According to this email, the sender has infected your computer with malware and was thus able to record video of you when you visited a porn website. The sender also claims to have downloaded your contact list.
The email warns that the video showing you “touching your intimate parts” will be sent to all of your contacts unless you pay $610 in Bitcoin within 24 hours. It further claims that nobody will be able to locate the blackmailer so telling the police will not help you.
Supposedly, if you do pay up, the sender will delete the compromising evidence.
However, the email is just a bluff designed to trick you into sending money to online criminals. The sender does not really have a compromising video of you.
These scammers randomly distribute thousands of identical emails in the hope of netting at least a few recipients who will believe their story and pay up. Even if just a handful of people who receive the scam emails actually send money, the criminals will make a good profit.
Of course, criminals can and do trick people into installing malware. And, this malware could harvest information from the infected computer and send it back to the criminals. Some malware may even be able to activate a computer’s built-in video camera without the user realizing.
But this email does not describe a real malware attack. The sender has not really installed malware and does not have any direct contact with you other than via the generic email that you received. The very same email that many thousands of other potential victims have also received.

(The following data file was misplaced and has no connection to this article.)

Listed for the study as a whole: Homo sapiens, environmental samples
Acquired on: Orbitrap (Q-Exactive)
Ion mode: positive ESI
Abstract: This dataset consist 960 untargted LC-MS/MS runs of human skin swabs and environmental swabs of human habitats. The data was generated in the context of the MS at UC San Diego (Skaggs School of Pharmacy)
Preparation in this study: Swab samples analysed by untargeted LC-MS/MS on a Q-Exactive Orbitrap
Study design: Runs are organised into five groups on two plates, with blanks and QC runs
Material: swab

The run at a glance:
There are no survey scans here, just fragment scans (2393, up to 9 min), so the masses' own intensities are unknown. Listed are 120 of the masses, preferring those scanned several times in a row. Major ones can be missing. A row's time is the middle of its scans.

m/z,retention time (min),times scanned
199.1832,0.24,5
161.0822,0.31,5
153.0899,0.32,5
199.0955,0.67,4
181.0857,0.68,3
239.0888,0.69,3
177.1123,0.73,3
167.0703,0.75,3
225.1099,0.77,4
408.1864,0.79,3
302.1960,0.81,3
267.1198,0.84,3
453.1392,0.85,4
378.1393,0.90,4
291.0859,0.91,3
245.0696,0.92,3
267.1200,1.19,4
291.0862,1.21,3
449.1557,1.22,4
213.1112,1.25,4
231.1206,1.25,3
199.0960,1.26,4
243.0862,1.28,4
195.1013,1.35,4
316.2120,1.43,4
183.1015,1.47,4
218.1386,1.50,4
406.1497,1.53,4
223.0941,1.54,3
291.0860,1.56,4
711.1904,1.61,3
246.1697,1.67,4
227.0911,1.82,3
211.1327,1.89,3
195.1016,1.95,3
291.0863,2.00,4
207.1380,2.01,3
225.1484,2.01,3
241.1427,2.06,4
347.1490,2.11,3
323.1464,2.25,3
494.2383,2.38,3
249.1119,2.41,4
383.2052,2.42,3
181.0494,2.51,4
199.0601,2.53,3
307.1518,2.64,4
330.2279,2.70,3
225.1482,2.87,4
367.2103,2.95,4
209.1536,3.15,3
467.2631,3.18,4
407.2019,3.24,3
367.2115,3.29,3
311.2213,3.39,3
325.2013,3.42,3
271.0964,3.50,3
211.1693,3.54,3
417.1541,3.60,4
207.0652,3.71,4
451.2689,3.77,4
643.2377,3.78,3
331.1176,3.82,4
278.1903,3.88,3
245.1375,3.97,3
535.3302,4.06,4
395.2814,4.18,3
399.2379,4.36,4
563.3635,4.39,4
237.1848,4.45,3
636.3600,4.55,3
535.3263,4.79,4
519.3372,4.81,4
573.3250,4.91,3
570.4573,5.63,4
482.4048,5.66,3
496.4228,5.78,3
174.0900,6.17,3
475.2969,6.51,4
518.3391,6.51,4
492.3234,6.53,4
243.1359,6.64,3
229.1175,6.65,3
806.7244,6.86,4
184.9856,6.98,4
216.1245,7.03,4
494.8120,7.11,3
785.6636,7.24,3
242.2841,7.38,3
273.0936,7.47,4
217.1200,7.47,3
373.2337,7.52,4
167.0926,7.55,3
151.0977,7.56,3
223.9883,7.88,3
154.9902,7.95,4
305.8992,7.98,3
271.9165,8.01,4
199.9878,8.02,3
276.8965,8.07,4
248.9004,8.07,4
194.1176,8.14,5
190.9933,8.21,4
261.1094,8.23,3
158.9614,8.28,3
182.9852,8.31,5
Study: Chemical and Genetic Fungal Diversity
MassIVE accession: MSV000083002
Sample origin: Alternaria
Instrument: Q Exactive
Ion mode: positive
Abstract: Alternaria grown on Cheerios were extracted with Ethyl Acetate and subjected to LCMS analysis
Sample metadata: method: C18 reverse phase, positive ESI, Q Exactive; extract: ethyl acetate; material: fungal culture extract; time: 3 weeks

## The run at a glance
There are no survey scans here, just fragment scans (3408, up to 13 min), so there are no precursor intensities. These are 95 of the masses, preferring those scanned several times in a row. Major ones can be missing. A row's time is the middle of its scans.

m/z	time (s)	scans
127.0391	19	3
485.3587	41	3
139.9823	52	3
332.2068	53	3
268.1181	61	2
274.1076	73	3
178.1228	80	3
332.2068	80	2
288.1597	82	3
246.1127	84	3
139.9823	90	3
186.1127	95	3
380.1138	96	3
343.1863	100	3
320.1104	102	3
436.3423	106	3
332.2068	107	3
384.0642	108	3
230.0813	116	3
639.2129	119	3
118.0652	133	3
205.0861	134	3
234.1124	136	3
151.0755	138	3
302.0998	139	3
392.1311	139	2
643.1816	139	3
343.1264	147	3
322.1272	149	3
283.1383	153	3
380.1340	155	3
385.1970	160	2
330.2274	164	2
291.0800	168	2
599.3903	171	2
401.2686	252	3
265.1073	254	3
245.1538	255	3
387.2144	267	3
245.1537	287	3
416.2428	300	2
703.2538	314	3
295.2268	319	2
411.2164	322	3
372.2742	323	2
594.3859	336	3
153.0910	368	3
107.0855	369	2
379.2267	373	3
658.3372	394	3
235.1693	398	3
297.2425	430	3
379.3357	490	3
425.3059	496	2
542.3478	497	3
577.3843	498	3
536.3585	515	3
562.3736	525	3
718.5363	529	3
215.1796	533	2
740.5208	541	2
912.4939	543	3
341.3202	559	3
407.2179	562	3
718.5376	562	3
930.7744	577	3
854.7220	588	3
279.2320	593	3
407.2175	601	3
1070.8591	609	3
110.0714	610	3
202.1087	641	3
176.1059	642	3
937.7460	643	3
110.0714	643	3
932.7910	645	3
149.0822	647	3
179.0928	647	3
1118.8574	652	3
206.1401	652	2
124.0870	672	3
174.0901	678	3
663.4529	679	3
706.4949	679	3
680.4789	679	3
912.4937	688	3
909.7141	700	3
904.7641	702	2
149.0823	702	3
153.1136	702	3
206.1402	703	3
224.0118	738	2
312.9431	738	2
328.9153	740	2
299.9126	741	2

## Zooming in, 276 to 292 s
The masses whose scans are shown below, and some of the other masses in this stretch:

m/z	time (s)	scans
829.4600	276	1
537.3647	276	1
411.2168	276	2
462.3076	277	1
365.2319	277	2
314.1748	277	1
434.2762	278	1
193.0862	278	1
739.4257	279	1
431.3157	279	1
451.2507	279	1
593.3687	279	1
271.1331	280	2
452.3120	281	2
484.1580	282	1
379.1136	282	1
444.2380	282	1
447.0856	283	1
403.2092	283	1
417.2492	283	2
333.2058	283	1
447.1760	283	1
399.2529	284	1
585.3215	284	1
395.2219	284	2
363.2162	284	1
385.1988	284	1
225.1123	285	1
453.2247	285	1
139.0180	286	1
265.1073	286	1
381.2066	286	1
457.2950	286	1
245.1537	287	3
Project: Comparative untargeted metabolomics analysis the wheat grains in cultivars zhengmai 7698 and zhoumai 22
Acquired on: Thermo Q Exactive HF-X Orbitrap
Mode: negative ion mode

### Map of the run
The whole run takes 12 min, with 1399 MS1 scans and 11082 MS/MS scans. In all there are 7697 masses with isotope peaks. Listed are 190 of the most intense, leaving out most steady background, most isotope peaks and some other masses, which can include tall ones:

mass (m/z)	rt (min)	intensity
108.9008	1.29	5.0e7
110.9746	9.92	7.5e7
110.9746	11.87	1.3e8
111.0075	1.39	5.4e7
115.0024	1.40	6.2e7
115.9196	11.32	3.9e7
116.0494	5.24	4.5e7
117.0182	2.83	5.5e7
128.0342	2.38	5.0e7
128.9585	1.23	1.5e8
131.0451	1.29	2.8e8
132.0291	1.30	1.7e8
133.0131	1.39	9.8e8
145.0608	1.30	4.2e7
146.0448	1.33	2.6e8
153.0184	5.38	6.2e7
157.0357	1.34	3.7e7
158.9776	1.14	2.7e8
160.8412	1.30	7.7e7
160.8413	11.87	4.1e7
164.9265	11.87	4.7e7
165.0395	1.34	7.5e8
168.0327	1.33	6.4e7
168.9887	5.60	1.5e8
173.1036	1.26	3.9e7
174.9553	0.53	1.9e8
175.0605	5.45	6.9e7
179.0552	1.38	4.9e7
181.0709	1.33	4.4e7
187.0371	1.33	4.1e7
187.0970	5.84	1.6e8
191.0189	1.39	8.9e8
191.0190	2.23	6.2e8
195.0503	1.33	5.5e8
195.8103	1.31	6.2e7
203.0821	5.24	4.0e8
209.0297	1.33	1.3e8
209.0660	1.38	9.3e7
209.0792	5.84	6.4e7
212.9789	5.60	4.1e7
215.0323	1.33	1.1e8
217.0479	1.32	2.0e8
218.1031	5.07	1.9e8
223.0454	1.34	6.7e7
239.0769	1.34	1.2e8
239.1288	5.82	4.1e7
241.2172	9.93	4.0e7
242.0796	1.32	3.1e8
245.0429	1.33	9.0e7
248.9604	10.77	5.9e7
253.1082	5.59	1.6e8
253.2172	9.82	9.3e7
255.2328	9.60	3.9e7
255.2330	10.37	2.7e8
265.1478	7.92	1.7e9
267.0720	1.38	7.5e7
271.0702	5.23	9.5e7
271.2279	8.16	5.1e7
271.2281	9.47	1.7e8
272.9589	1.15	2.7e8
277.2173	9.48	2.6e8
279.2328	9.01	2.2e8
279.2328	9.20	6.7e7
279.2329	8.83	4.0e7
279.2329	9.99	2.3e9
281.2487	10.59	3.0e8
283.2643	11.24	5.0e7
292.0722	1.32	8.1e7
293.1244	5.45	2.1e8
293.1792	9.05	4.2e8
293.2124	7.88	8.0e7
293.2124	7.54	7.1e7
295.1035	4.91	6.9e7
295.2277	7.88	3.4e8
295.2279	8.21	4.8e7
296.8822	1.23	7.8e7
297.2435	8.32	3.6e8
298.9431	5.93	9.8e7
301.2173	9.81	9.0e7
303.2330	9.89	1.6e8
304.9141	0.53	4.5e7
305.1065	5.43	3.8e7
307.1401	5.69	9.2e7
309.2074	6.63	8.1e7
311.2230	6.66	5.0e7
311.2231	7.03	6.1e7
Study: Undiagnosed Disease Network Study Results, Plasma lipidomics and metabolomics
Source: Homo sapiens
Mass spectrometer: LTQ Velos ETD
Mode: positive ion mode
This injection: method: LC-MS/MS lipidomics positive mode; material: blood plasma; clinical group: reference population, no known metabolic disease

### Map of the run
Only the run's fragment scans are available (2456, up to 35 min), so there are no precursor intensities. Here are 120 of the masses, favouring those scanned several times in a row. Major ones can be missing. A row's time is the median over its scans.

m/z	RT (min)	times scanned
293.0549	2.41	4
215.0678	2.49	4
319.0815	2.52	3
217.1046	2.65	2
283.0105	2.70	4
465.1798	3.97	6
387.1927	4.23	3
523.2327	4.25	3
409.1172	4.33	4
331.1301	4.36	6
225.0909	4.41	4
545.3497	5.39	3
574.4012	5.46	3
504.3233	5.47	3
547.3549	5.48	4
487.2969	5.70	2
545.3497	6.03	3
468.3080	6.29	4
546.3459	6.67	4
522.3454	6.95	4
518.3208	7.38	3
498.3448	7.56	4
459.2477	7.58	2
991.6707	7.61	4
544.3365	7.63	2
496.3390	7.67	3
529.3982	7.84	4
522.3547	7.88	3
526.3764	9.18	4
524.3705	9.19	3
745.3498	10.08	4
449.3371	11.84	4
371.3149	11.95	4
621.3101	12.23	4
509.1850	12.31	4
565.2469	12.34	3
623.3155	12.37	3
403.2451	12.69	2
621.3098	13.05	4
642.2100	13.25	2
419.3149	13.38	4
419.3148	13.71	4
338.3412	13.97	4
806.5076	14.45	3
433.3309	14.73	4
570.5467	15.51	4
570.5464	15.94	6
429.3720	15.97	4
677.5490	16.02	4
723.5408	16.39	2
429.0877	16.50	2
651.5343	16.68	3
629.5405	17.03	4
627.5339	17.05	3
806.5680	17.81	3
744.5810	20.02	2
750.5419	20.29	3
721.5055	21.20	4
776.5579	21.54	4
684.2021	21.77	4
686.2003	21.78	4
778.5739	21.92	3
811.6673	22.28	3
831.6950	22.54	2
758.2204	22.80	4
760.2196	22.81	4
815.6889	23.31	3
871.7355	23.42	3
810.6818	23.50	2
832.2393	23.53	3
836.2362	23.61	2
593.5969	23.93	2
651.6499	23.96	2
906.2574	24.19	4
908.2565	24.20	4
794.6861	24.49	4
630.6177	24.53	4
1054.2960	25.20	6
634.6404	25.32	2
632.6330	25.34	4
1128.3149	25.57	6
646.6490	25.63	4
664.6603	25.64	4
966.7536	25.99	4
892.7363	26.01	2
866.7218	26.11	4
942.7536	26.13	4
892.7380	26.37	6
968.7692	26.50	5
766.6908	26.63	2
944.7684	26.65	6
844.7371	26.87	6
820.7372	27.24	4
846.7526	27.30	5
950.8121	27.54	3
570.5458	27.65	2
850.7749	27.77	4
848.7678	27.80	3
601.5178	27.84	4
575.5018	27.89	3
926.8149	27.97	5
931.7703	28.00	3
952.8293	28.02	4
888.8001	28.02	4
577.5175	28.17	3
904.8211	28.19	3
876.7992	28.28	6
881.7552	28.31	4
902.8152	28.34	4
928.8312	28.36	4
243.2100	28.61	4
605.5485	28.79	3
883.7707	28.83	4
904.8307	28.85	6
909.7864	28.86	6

Instead, the email is just a low-tech ruse that the senders hope will panic some recipients who believe the false claims into paying up. The version discussed here is just one in a series of very similar fake blackmail scam emails.
After all, if criminals had really recorded a compromising video and wanted to blackmail you into sending money, they would almost certainly send a copy of the video itself as a means of proving their claims. At the very least, they would include some of the contacts they supposedly harvested as proof. These fake blackmail scam emails do not provide any meaningful evidence to support their claims. Of course, blackmailers who really had recorded you on a porn site would have ample evidence to prove the veracity of their claims. And they would include this proof in their demand emails. They would not bother sending you idle threats without supplying any evidence. That would be pointless.
If you receive one of these scam emails, don’t reply. Just hit the “delete” key.
NOTE: Some Versions Include Passwords
Some versions of these scam emails increase the chance that the claims will be taken seriously because they include a valid password associated with one of the recipient’s accounts. Because of the included password, even people who have not been to a porn website may believe that the scammer has infiltrated their computer. As I discuss in more detail in a separate report, the scammers are collecting the passwords and the associated email addresses from old data breaches. Many commentators have pointed out that the passwords in the emails are very old and no longer being used.
An example of the scam email:
I give you 24 h after clicking on my message for making the payment. It is not necessary to tell me that you have paid. This bitcoin wallet is given only to you, my system will delete everything automatically after transfer verification. If you need 48 hours only reply on this letter with +.
Bye. Dont forget about the shame.